Concrete and Cement

Washington State Department of Transportation

About the Project

The Clean Energy Transition Institute, in collaboration with SEI-US, and under the direction of Derik Broekhoff, produced a Washington State Industrial Emissions Analysis for the Washington Department of Commerce in July 2021.

This Clean Materials Manufacturing project expanded upon that analysis for six manufacturing sectors—aluminum, concrete and cement, glass, iron and steel, pulp and paper, and wood products—to provide background material for Building Washington’s Clean Materials Manufacturing Economy.

You will find the concrete and cement manufacturing sector documents below:

  1. Manufacturing Sector Overview: This document explores the industry’s greenhouse gas footprint, industrial process, decarbonization strategies, and Washington workforce.
  2. Emissions and Decarbonization Strategies: This flowchart shows each step of the industrial process along with the associated emissions and relevant decarbonization strategies.
  3. Manufacturing Energy and Carbon Footprint: This document, published by the Advanced Manufacturing Office of the Department of Energy, maps the flow of energy supply, demand, and losses as well as greenhouse gas emissions for the sector.

Concrete and Cement

Sector Highlights

Industry Description

Concrete is a ubiquitous and essential building material for much of modern infrastructure in the buildings, transportation, and industrial sectors. Cement, the main binding agent in concrete, is typically produced from a feedstock of limestone, clay, and sand. Cement production requires large amounts of both thermal energy and electricity, which are typically produced from carbon-emitting fossil fuels.

Greenhouse Gas Footprint

Globally, the production of cement contributes to around 7% of anthropogenic greenhouse gas emissions.1 There are two concrete and cement facilities (one cement kiln and one concrete product manufacturer) in Washington with over 10,000 metric tons in annual carbon dioxide equivalent (CO2e) emissions. Together, these facilities accounted for approximately 380,000 metric tons of CO2e in 2019.2

Industrial Process & Decarbonization

The production of cement involves four sequential production processes: raw material extraction, raw material preparation (crushing and grinding), clinker production, and cement grinding and blending. 3

Although efficiency and use of low-carbon cement blends could significantly lower emissions, large thermal energy demands for making cement are largely unavoidable since cement kilns must typically heat raw materials to over 2,500°F. Achieving these temperatures is (currently) not practical using electrical energy sources, so fully decarbonizing cement production will likely require alternative fuels or technologies to replace the use of fossil fuels.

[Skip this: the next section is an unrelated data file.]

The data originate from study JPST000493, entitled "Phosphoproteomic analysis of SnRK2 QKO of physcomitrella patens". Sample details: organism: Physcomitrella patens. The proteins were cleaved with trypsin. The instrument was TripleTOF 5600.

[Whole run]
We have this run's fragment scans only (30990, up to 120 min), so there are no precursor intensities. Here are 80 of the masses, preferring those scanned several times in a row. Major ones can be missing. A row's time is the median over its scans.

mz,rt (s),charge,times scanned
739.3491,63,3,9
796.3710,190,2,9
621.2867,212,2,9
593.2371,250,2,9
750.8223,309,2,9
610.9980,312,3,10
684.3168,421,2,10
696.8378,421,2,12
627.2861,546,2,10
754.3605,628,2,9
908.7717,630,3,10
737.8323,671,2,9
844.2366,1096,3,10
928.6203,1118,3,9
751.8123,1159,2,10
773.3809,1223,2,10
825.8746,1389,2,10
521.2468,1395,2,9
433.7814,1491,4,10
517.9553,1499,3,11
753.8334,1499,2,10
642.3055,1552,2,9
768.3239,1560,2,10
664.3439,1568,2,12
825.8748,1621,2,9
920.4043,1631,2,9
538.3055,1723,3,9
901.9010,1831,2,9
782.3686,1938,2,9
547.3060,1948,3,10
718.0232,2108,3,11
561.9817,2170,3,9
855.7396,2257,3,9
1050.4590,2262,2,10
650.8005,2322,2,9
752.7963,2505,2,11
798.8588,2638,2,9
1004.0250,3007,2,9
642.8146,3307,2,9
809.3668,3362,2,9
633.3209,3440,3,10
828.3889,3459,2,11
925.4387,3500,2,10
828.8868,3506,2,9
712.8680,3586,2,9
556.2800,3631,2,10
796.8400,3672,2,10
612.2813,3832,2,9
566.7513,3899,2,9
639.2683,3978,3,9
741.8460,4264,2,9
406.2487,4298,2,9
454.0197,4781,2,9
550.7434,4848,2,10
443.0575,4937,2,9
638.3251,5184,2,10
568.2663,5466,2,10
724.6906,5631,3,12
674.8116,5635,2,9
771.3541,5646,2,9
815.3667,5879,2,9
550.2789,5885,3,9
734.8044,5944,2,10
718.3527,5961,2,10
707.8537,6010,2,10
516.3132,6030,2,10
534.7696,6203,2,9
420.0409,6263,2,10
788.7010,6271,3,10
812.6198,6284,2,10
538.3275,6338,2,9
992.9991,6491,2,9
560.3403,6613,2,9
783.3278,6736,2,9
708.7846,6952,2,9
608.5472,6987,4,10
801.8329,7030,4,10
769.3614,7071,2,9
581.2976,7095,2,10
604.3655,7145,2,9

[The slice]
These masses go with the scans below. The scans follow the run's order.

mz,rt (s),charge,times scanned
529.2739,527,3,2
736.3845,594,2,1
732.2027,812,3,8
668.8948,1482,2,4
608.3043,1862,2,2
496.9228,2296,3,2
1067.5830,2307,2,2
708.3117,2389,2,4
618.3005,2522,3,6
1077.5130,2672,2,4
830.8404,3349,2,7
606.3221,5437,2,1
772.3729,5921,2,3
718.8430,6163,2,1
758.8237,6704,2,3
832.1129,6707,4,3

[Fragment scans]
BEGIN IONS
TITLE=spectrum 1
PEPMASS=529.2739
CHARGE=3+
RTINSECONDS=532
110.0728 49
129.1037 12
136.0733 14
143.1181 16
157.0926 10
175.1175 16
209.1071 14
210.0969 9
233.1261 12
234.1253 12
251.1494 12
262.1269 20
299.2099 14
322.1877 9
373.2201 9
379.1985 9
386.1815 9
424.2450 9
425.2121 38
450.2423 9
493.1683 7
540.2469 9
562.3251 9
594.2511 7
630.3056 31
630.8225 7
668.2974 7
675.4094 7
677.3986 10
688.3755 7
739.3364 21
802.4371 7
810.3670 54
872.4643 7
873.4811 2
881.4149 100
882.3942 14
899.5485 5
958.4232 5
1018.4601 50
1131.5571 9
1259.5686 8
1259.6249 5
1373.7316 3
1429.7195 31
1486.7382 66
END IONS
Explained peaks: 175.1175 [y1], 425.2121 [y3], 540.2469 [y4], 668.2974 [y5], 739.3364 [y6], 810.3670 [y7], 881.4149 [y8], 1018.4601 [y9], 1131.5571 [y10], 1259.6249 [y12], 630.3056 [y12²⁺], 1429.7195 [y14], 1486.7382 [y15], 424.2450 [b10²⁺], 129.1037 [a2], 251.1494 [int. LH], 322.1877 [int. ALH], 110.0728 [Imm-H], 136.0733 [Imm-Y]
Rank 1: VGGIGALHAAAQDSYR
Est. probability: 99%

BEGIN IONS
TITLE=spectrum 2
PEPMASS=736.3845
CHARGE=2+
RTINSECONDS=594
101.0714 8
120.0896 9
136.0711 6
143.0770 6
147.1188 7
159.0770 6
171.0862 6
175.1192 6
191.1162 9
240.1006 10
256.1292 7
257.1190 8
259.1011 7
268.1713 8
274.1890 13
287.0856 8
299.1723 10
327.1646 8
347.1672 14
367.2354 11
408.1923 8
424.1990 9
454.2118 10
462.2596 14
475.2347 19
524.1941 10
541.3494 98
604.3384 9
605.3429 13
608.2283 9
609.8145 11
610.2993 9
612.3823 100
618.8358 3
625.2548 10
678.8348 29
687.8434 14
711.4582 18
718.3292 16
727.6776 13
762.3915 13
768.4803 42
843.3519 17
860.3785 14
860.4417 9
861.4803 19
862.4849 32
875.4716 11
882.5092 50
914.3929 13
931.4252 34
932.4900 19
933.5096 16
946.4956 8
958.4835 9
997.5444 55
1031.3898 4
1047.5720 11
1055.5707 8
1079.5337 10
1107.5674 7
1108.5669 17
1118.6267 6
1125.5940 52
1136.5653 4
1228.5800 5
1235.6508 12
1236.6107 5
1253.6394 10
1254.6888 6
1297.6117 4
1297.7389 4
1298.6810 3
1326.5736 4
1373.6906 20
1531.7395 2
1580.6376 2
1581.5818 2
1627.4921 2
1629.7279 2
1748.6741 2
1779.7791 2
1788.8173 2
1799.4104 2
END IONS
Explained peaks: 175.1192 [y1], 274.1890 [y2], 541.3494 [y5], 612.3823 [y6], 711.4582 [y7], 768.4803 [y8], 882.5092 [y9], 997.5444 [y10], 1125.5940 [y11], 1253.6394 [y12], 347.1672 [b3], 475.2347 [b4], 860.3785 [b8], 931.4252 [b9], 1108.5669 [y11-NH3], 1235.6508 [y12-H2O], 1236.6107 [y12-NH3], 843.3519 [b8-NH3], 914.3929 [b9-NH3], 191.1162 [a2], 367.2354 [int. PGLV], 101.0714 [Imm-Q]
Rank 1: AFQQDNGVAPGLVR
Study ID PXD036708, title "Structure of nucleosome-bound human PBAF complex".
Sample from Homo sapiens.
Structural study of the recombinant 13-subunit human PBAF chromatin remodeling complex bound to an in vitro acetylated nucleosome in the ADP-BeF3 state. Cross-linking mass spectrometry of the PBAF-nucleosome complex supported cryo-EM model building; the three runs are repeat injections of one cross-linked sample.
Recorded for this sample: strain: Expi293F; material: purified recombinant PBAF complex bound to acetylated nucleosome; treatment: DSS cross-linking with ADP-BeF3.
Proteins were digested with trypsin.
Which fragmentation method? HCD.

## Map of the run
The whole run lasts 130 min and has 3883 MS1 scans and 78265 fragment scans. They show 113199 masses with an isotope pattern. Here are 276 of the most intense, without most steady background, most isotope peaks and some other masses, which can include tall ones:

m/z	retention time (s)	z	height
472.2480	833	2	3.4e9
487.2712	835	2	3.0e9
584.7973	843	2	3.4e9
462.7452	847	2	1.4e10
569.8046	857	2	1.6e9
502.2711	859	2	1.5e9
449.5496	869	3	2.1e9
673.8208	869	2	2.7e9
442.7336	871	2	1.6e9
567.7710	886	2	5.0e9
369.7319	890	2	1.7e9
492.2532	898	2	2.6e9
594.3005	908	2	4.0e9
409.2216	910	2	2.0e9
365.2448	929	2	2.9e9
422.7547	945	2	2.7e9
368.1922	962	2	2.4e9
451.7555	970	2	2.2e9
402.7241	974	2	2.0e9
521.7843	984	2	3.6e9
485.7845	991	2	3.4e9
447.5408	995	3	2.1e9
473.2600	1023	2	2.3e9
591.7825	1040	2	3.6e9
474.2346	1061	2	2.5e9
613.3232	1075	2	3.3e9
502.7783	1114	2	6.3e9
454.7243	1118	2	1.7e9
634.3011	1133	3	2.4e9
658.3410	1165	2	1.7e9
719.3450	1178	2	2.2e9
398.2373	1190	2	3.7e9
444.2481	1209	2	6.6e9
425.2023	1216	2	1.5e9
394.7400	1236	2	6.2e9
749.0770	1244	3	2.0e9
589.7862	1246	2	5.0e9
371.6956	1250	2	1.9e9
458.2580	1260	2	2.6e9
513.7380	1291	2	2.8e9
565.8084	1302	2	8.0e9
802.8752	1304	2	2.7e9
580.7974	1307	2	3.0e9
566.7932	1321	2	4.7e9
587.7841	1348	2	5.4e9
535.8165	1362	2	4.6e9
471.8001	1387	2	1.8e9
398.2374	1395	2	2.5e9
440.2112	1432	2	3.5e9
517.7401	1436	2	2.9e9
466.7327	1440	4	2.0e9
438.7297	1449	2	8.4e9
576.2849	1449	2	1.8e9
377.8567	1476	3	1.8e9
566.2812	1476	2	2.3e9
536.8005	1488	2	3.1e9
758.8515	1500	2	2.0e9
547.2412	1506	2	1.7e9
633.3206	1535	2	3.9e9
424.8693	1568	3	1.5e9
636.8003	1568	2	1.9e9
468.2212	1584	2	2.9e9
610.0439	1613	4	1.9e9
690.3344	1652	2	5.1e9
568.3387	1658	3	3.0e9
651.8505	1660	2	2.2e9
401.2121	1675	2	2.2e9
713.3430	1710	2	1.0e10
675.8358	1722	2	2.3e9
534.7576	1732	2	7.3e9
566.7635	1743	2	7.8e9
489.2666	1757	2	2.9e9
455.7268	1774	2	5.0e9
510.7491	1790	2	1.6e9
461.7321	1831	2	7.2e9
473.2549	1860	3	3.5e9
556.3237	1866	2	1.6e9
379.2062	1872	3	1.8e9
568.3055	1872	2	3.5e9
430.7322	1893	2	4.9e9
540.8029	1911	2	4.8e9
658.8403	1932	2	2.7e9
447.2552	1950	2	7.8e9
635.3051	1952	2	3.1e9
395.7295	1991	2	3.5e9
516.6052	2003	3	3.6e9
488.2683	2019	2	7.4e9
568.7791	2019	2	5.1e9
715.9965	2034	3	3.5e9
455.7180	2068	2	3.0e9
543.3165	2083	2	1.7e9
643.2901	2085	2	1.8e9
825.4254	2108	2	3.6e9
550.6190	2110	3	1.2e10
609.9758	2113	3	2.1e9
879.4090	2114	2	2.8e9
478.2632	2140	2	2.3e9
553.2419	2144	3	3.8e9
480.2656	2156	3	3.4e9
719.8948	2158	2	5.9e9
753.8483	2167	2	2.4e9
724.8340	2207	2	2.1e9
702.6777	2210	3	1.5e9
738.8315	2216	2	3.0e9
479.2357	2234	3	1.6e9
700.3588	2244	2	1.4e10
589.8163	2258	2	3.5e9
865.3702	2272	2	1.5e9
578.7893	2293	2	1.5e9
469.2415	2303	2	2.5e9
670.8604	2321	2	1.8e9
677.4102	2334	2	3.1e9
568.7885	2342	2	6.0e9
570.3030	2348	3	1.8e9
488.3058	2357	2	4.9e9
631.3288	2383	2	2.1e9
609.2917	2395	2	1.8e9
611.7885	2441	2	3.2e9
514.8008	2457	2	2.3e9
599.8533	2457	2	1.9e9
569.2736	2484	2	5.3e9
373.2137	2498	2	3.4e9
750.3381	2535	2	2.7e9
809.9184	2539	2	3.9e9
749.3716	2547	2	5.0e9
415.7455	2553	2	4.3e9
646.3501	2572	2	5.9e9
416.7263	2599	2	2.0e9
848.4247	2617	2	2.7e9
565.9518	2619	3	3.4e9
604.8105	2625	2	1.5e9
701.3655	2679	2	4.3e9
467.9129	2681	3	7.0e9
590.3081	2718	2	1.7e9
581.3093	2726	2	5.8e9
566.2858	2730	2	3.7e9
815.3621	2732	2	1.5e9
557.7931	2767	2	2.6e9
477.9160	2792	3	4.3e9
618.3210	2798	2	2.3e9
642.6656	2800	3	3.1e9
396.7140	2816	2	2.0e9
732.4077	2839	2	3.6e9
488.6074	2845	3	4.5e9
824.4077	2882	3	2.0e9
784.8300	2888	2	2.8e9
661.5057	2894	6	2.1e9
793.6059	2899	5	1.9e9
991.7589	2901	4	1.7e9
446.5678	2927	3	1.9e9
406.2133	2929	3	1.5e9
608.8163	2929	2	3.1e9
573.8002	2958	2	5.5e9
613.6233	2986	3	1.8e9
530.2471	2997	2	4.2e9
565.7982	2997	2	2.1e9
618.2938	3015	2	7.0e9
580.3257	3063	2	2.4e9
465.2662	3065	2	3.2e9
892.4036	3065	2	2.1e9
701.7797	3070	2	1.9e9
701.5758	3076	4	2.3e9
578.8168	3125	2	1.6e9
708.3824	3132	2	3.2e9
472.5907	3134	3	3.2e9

Additionally, even if thermal energy were fully decarbonized, cement production would still have a substantial carbon footprint due to process emissions from calcination.4 These emissions are inherent to the chemistry of current production processes, making full decarbonization of cement production technically challenging.

Therefore, unless radically new cement chemistries are developed and deployed, most studies suggest that carbon capture, utilization, and storage (CCUS) will likely contribute a majority of expected emission reductions in the cement and concrete sector.5


The concrete and cement manufacturing industry directly supports over 4,000 workers in Washington, the vast majority of whom are employed in concrete and concrete product manufacturing.

1 Energy Transitions Commission, “Mission Possible Sectoral Focus: Cement” (Energy Transitions Commission, January 2019),

2 Washington State Department of Ecology, “Facility Greenhouse Gas Reports,” accessed April 11, 2022,

3 Erickson, Peter, Michael Lazarus, Janice Adair, Justin Brant, Eli M. Levitt, Hauke Hermann, Tim Larson, Bill Ross, and Amy Wheeless. “Issues and Options for Benchmarking Industrial GHG Emissions.” Stockholm Environment Institute (SEI), 2010.

4 International Energy Agency and Cement Sustainability Initiative, “Technology Roadmap: Low-Carbon Transition in the Cement Industry” (Paris, France: International Energy Agency, March 2018),

5 MPA UK Concrete, “UK Concrete and Cement Industry Roadmap to beyond Net Zero” (London, United Kingdom: UK Concrete / Mineral Products Association, 2020),; International Energy Agency and Cement Sustainability Initiative; Energy Transitions Commission.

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